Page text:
I have a thing for country churches something about the wooden neo-gothic architecture and I’ve always had a fascination with the stained glass images. Traveling in and out of the Hakatere over the summer I’d noticed a bell tower standing over some oaks near Mt Somers Village so heading home for the weekend one Friday evening I checked it out, St Aidans, Anglican Church.

St Aidans, Anglican Church, Mt Somers, NZ. January 2017.

Built in 1900 it’s the only church I’ve ever seen with mooring blocks, to prevent it  sailing away on the teeth of a Nor-wester not a problem for now with a good block of trees around it but as the old photo shows….

St Aidans Aglican Church, Mt Somers, NZ. Possibly prior to 1920 as the lychgate built in 1920 is not to be seen although it may be out of frame. Tree size would put it near 1920 if they were planted soon after construction in 1900. The background is the south face of Mt Somers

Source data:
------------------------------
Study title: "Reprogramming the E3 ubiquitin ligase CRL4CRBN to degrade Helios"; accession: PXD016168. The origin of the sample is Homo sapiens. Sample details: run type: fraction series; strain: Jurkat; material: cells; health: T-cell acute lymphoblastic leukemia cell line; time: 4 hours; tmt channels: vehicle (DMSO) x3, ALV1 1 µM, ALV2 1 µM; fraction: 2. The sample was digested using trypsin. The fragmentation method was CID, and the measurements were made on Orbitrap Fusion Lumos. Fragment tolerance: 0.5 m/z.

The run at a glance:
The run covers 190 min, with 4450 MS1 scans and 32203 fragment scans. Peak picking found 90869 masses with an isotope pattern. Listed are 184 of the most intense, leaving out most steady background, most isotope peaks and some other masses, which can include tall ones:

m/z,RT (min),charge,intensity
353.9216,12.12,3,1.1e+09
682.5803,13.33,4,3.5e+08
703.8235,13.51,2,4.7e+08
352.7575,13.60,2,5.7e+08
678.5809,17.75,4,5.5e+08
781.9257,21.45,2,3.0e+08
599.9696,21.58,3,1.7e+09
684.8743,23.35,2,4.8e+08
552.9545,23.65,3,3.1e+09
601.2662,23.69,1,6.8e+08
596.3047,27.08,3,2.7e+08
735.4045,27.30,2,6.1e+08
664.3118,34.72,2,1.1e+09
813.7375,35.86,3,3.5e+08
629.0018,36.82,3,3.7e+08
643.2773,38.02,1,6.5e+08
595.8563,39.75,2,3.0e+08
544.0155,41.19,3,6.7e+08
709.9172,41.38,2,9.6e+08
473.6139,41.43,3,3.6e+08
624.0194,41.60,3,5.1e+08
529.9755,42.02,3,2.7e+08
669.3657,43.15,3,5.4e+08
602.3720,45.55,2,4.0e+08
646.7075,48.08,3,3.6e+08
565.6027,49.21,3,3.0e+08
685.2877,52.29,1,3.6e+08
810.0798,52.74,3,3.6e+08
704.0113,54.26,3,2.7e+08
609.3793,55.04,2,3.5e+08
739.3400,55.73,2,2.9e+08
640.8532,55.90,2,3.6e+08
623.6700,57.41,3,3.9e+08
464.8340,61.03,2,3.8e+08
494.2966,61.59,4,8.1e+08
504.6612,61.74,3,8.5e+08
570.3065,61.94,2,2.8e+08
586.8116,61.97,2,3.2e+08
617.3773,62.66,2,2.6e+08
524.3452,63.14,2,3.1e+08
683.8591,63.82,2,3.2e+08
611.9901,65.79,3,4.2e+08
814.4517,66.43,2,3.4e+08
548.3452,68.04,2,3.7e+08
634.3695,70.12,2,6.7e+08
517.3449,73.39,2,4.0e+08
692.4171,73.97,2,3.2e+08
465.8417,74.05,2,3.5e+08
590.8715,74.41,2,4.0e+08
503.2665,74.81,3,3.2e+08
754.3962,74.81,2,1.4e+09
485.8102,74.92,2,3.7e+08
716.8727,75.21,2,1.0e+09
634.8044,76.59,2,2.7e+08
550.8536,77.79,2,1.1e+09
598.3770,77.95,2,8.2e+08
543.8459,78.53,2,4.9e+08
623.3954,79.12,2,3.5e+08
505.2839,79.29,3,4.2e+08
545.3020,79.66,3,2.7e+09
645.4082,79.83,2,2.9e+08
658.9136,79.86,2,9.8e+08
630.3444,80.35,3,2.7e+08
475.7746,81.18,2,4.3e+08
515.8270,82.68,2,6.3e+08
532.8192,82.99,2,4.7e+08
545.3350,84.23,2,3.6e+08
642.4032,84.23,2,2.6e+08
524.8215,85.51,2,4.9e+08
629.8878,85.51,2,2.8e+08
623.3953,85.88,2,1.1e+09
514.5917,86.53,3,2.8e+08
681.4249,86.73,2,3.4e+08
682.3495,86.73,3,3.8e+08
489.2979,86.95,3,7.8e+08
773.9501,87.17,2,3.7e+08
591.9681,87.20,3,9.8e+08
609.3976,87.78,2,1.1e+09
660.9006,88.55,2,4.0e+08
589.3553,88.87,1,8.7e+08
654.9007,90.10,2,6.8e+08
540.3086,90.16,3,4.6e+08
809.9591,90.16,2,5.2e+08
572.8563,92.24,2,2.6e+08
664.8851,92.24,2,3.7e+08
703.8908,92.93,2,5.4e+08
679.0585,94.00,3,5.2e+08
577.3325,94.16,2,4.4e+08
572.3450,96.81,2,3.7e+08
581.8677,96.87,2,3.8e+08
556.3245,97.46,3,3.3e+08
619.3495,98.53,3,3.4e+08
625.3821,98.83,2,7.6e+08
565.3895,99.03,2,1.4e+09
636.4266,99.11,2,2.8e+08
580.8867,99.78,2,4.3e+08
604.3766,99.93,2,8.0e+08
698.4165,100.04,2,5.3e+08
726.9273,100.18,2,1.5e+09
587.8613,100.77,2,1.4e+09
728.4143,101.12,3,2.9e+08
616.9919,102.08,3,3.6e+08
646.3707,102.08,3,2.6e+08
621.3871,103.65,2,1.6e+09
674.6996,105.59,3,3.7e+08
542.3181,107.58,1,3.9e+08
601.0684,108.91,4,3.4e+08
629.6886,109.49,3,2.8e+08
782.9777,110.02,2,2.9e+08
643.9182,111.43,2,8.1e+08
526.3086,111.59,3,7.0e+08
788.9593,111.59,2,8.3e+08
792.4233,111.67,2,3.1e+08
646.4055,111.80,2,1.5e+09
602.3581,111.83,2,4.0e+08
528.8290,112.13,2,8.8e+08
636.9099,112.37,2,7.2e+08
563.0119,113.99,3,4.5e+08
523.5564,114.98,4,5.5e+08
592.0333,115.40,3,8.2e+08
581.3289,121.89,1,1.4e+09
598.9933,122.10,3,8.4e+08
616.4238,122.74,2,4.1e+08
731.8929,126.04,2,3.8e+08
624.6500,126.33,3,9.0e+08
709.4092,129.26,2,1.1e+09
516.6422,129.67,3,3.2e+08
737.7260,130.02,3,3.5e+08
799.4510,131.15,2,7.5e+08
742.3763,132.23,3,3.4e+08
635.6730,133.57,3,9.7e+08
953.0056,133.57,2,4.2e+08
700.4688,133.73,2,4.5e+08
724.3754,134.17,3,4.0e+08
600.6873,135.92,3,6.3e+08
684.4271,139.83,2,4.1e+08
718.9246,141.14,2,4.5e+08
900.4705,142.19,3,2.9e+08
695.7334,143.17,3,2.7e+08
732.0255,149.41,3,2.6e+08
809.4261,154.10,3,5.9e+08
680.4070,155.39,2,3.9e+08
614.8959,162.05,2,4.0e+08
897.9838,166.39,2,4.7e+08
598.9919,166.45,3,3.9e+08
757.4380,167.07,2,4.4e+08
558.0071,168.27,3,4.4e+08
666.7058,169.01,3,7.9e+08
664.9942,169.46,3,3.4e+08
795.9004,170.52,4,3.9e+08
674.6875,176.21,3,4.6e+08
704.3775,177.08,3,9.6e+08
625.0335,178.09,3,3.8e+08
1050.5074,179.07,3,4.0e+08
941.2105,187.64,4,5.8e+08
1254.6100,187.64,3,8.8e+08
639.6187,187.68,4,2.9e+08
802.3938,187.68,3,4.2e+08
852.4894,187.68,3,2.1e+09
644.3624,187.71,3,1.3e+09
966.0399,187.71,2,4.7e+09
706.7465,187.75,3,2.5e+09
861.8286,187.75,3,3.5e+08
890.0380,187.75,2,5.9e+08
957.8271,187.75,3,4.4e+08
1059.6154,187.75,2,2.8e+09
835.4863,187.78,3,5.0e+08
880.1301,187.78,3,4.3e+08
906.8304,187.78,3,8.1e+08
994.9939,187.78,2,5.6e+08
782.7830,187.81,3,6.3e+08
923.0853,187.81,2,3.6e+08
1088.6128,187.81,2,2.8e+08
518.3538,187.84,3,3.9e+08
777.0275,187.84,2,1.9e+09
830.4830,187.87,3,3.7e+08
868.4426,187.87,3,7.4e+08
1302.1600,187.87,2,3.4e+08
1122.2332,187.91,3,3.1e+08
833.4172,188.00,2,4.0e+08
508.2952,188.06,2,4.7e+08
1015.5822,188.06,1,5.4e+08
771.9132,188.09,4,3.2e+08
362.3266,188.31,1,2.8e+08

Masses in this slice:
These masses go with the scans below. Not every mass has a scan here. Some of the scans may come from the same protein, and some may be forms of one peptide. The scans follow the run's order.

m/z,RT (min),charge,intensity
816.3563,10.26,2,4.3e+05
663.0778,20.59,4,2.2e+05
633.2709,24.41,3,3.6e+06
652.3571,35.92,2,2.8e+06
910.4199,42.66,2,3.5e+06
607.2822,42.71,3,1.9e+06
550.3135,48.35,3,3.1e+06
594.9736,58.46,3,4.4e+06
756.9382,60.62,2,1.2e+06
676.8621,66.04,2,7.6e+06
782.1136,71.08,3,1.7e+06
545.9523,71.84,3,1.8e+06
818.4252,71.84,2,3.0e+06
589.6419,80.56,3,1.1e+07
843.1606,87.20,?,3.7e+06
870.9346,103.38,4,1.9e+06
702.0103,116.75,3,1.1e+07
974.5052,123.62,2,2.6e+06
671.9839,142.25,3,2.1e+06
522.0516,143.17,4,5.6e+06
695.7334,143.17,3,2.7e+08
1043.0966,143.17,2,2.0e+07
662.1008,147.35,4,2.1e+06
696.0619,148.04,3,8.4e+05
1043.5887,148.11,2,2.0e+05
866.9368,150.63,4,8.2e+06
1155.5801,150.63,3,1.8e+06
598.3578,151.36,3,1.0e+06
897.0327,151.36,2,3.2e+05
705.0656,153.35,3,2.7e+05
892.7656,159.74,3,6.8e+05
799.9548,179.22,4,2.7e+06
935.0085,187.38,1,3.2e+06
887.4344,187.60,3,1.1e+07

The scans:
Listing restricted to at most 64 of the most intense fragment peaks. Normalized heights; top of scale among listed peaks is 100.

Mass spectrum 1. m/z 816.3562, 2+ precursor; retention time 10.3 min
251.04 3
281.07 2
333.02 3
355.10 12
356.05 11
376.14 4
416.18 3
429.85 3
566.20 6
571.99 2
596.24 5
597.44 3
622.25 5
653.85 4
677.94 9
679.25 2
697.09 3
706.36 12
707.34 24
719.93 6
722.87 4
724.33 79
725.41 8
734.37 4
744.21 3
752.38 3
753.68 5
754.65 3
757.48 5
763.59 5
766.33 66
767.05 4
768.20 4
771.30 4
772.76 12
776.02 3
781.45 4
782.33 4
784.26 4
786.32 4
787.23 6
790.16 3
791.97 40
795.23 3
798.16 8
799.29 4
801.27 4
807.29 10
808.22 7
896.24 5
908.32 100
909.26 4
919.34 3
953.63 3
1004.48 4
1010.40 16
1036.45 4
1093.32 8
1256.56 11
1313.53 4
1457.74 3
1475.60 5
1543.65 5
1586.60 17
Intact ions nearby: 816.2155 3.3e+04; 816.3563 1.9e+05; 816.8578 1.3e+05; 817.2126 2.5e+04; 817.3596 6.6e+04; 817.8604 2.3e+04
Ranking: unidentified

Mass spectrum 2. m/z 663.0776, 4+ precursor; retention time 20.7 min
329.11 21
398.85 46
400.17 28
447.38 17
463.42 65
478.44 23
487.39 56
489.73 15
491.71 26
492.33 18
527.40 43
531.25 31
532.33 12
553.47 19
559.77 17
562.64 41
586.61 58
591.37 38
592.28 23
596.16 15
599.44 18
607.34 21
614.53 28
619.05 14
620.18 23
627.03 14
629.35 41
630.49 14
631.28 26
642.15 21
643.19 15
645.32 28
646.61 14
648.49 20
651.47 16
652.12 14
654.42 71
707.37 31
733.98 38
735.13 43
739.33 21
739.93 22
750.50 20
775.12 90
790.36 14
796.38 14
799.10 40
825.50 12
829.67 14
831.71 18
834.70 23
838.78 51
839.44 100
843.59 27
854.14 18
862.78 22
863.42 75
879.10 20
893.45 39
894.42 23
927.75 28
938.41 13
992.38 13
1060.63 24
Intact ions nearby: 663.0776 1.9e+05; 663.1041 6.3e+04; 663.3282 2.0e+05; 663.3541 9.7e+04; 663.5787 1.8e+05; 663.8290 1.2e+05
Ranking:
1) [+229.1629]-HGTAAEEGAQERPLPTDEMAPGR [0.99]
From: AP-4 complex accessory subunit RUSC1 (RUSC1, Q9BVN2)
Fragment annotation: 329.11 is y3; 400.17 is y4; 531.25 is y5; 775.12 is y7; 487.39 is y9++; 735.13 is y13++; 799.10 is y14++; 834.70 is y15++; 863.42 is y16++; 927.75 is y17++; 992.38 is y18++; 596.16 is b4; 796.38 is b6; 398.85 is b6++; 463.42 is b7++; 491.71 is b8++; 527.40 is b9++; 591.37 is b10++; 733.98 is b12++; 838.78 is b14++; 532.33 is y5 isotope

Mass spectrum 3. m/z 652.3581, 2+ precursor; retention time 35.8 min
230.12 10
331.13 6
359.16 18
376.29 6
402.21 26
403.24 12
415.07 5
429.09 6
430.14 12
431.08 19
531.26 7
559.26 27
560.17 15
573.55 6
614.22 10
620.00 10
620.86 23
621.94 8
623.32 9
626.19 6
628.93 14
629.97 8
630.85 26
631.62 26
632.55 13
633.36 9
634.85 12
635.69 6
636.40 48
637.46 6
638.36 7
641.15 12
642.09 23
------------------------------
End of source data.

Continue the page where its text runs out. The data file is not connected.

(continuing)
Click on any photo in the gallery to see it in detail.

 

It seems to me that a lot of Anglican churches have memorials to those who fell in conflicts far, far away. ST Aidan’s has a register of those “On Active Service” that clearly was never finished. If the lack of an end date wasn’t enough, that George and Harold Harrison aren’t on the list clinched the deal (see stained glass image above).

Roll On Active Service – St Aidans, Mt Somers

While you’ve got to admire the penmanship, what really got my attention was the 2nd entry ‘Jane Emily Peter, Nurse, Lady Paget’s Unit, Amongst first to Serbia’. In our popular narratives on WW I Serbia doesn’t get a mention and Bosnia, where it all began, gets two lines at best, so I had a real HUH? moment. Viva la internet, all things are connected.

St Aidans, Mt Somers, line 2 reads, Jane Emily Peter, Nurse, Lady Paget’s Unit, Amongst first to Serbia

Lady Paget, was the wife of the British ambassador to Serbia. She established the Serbian Relief Fund, using volunteers and charitable donations sought from both sides of the Atlantic, which then funded and provided ongoing support for a mobile hospital unit tending to wounded Serbian soldiers. The first hospital unit (nurses, doctors, medical supplies, tents, etc) was headed by Lady Paget herself, hence Lady Paget’s Unit.